Pa. law fits punishment with crime for sexting minors


Even if students being investigated for alleged sexting rings in nearby counties are found to be in the wrong, they will not face felony charges, thanks to legislation sponsored by Rep. Seth Grove.

A recent investigation at Valley Forge and Tredyffrin-Easttown schools in Chester County has already led to charges for three students ranging in ages from 11-15 years old.

They've been charged with distributing and offering to share sexually explicit images, with the expectation that more students will face similar charges. A similar investigation was underway Wednesday at Big Spring High School in Cumberland County.

The issue of trading explicit images by way of technology is a widespread one. A high school in Ohio has also recently landed in the national news after a student sexting scandal.

However, those who are found responsible in Ohio will be handled with more severe charges than those in Pennsylvania schools.

Sexting laws: Pennsylvania is one of only 15 states with laws directly dealing with sexting by minors.

Grove, R-Dover Township, in 2012 sponsored a statute that charges juveniles who trade graphic images with a summary offense rather than treating them as though they were full-fledged sex offenders.

Grove said the goal in creating the legislation was to curb the creation of child pornography while appropriately punishing and educating those who participated in the transmission of the content.

"According to the law as it stood, sexting fell under child pornography, so you'd get whacked with a felony offense," he said. "With that on your record, you're going to get precluded from military service, miss out on potential education grants, and in most cases have to register as a sex offender."

Ultimately, a "tiered system" was developed, Grove said.

The law downgrades the sending or viewing of "consensually" sexted images from a felony to summary offense. It also calls for those who are 12 and older to be charged with a third-degree misdemeanor for knowingly transmitting, distributing or otherwise publishing graphic images of another minor who is also 12 or older.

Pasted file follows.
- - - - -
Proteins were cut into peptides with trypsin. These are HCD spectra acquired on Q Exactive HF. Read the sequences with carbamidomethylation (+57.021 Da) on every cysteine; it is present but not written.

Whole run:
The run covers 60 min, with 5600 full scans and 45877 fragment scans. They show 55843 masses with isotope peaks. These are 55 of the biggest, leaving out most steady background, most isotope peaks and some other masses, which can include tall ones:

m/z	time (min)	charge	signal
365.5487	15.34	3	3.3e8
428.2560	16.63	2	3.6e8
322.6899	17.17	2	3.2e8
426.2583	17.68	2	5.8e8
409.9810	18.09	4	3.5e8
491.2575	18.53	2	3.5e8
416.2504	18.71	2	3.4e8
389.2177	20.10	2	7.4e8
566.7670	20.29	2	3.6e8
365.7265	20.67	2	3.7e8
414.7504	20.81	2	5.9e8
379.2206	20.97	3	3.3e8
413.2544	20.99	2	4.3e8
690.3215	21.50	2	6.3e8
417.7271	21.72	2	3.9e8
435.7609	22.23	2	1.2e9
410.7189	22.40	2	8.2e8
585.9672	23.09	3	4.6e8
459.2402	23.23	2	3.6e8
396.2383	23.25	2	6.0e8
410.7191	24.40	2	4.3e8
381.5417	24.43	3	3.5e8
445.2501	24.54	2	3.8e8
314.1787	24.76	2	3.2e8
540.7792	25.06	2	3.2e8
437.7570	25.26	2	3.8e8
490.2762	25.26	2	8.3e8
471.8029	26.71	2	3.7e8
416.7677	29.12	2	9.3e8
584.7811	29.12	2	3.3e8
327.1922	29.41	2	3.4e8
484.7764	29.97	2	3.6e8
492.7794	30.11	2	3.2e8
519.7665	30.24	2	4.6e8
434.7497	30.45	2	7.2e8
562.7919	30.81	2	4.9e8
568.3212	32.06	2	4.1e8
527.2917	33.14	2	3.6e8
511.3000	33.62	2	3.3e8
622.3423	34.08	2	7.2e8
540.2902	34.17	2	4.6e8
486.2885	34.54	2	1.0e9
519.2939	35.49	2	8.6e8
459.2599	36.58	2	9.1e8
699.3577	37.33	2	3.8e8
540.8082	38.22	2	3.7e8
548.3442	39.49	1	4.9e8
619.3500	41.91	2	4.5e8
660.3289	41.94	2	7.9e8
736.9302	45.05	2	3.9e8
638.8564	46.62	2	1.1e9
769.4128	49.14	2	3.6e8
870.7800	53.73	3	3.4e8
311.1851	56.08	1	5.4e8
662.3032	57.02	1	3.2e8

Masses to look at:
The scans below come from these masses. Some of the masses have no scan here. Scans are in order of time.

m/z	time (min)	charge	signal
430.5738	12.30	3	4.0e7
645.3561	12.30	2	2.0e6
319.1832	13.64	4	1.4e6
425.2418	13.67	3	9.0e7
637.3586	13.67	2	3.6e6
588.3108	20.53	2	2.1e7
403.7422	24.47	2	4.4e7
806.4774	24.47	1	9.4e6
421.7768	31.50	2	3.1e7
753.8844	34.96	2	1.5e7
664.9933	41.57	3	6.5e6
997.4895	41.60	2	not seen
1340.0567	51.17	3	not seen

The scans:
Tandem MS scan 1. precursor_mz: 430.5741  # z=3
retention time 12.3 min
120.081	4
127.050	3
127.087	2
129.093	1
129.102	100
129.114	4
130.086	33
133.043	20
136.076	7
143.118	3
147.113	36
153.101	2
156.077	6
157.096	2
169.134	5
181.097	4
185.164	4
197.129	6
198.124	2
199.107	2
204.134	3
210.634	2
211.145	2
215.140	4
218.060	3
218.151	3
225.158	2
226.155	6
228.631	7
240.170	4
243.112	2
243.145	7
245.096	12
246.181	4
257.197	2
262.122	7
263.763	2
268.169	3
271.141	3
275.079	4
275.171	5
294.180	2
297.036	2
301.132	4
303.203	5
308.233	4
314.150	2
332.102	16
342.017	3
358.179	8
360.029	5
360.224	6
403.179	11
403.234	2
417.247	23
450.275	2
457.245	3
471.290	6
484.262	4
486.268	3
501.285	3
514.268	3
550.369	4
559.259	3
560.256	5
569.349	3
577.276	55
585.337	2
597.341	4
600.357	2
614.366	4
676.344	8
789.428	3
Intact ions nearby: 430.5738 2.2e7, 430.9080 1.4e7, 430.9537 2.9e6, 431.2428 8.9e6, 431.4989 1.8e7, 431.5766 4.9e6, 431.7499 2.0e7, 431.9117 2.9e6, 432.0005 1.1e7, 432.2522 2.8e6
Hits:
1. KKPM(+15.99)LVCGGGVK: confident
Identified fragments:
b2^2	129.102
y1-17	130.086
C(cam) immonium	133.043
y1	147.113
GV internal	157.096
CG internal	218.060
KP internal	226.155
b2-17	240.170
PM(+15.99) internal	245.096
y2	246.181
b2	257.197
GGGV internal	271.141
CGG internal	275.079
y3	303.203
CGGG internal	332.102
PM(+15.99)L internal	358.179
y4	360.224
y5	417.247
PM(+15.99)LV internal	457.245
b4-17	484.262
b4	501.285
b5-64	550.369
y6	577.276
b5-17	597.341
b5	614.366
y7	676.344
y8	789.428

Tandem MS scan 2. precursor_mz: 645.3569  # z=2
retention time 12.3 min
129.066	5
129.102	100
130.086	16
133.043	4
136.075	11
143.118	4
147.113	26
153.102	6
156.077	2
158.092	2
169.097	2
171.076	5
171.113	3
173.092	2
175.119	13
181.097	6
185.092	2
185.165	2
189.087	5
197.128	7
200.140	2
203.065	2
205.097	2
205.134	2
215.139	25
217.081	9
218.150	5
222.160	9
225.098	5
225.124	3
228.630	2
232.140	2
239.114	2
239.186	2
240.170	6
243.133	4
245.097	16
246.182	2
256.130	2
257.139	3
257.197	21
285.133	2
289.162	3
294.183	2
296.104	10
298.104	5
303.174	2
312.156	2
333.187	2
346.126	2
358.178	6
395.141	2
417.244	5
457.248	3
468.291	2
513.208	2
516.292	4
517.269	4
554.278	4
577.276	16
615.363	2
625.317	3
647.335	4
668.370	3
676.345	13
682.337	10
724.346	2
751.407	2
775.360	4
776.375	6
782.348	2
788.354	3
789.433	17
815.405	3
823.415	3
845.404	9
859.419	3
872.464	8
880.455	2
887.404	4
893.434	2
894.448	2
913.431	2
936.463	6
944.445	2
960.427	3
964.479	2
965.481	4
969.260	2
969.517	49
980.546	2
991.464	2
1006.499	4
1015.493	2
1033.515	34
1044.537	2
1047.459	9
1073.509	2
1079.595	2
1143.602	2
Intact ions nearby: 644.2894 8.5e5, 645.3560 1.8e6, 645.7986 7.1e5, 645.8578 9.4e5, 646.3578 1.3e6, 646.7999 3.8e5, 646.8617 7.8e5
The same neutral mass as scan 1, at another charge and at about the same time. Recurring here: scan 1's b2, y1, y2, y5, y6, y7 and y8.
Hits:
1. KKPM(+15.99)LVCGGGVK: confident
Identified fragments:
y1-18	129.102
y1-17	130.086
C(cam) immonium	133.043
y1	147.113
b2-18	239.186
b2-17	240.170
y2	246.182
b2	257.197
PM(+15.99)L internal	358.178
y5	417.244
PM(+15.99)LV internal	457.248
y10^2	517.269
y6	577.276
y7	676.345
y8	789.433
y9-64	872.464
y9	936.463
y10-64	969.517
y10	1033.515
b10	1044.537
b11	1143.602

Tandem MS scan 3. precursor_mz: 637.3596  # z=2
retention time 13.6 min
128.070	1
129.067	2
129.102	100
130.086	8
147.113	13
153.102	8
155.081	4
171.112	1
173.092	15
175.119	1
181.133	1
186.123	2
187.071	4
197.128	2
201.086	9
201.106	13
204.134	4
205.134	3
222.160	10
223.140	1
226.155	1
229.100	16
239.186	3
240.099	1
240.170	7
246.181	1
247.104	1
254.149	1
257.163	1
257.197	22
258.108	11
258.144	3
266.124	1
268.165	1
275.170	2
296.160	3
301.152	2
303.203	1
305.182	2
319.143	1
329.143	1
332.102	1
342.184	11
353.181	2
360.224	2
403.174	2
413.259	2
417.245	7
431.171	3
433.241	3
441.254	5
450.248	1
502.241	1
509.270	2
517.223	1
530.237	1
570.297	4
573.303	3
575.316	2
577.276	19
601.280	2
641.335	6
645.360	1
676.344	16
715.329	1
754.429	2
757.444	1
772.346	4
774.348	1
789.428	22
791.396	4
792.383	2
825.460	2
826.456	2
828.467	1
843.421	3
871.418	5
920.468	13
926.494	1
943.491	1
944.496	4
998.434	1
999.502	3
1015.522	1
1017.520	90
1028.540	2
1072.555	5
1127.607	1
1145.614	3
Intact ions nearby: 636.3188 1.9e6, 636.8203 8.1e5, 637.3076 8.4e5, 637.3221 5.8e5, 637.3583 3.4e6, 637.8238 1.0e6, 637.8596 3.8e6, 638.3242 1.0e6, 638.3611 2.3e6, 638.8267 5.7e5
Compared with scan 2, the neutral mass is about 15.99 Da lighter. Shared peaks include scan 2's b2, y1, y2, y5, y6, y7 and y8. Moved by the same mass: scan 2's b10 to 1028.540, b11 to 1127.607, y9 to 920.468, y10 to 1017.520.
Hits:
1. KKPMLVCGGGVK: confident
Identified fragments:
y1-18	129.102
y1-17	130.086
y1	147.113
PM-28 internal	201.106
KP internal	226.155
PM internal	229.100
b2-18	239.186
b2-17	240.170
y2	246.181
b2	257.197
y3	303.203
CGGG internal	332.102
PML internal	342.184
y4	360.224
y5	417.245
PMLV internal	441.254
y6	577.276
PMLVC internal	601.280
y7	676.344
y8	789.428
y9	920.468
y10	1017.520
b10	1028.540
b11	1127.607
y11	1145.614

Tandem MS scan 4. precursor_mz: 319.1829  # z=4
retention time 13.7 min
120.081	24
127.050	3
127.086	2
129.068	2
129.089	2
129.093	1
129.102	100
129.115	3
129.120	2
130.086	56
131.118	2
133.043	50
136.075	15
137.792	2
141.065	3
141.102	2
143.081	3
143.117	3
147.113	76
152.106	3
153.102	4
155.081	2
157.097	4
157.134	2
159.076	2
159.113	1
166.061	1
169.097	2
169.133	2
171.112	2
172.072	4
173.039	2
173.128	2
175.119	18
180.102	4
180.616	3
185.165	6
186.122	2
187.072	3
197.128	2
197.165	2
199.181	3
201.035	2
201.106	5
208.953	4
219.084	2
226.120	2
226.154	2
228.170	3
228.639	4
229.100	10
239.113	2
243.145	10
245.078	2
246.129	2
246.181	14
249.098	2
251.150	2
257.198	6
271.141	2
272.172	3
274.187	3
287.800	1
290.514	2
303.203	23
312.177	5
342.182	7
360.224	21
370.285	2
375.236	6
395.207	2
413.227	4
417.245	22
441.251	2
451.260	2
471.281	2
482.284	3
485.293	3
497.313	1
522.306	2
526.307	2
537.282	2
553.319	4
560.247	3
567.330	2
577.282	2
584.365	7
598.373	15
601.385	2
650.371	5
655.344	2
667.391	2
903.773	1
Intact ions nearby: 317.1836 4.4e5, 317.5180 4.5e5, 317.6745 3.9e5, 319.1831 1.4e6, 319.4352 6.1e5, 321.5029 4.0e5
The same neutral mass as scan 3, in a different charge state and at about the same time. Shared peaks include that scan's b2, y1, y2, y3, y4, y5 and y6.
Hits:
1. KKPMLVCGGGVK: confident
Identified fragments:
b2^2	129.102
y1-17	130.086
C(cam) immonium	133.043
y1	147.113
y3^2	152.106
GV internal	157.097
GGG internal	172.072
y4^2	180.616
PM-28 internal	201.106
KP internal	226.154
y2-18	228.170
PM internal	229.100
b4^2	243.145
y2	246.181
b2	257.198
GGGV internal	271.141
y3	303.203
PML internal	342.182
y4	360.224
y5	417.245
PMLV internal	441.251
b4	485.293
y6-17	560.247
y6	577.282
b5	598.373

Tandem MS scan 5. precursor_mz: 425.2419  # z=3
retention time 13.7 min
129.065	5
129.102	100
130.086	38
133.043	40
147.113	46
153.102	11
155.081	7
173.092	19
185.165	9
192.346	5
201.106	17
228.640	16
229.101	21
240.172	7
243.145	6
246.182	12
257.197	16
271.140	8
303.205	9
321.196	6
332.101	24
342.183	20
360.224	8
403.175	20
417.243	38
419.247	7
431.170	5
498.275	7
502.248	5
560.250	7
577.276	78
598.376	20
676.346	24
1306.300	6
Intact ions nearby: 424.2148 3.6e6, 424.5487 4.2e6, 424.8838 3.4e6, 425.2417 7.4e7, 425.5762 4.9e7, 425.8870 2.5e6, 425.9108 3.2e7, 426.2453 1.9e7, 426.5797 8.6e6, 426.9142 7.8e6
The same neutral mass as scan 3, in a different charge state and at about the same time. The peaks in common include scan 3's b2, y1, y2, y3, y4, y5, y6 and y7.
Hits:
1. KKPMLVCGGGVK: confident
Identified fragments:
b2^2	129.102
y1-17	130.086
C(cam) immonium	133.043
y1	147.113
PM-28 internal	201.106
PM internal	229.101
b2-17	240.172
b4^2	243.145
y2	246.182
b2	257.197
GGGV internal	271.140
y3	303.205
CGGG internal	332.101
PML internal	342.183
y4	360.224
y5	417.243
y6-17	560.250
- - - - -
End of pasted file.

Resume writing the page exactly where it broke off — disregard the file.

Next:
A minor who intends to use a sexually explicit image without the subject's consent — with the intention of harassment or causing any type of emotional distress — could be charged with a second-degree misdemeanor.

Those charged are also sent to programs where they are educated on both legal and other ramifications of sexting. Upon completion of the program, they'll have their records expunged.

In schools: The majority of York County school districts' policies on sexting fall under the umbrella of cyber bullying and cyber harassment.

According to York Suburban's student handbook, students found to be guilty of cyber bullying could face punishment ranging from counseling and parent conferences to expulsion and referral to law officials.

Spring Grove Area School District's high school handbook defines sexual harassment as "offensive physical action, written or spoken language and graphic communications."

The district lists similar punishments and also holds its teachers accountable in that "any administrator, teacher or advisor who has knowledge of such behavior, yet takes no action to end, it is also subject to disciplinary action."

Ongoing battle: Grove said while the 2-year-old law is still effective, the fight to end sexting is ongoing.

"I think right now (the law) covers it, but we're always updating because of technology," he said. "People are always getting around stuff by developing new methods, so it really is a constant battle with technology."

The legislation could be supplemented with additional outreach, Grove said.

"Since it hasn't been as big an issue for a bit, I think the education has fallen to wayside some," he said. "I think we're probably at a point where we need to go out there more. I don't think we need to mandate anything new right now, but I think it'd be great to put out more educational programs."

— Reach Jessica Schladebeck at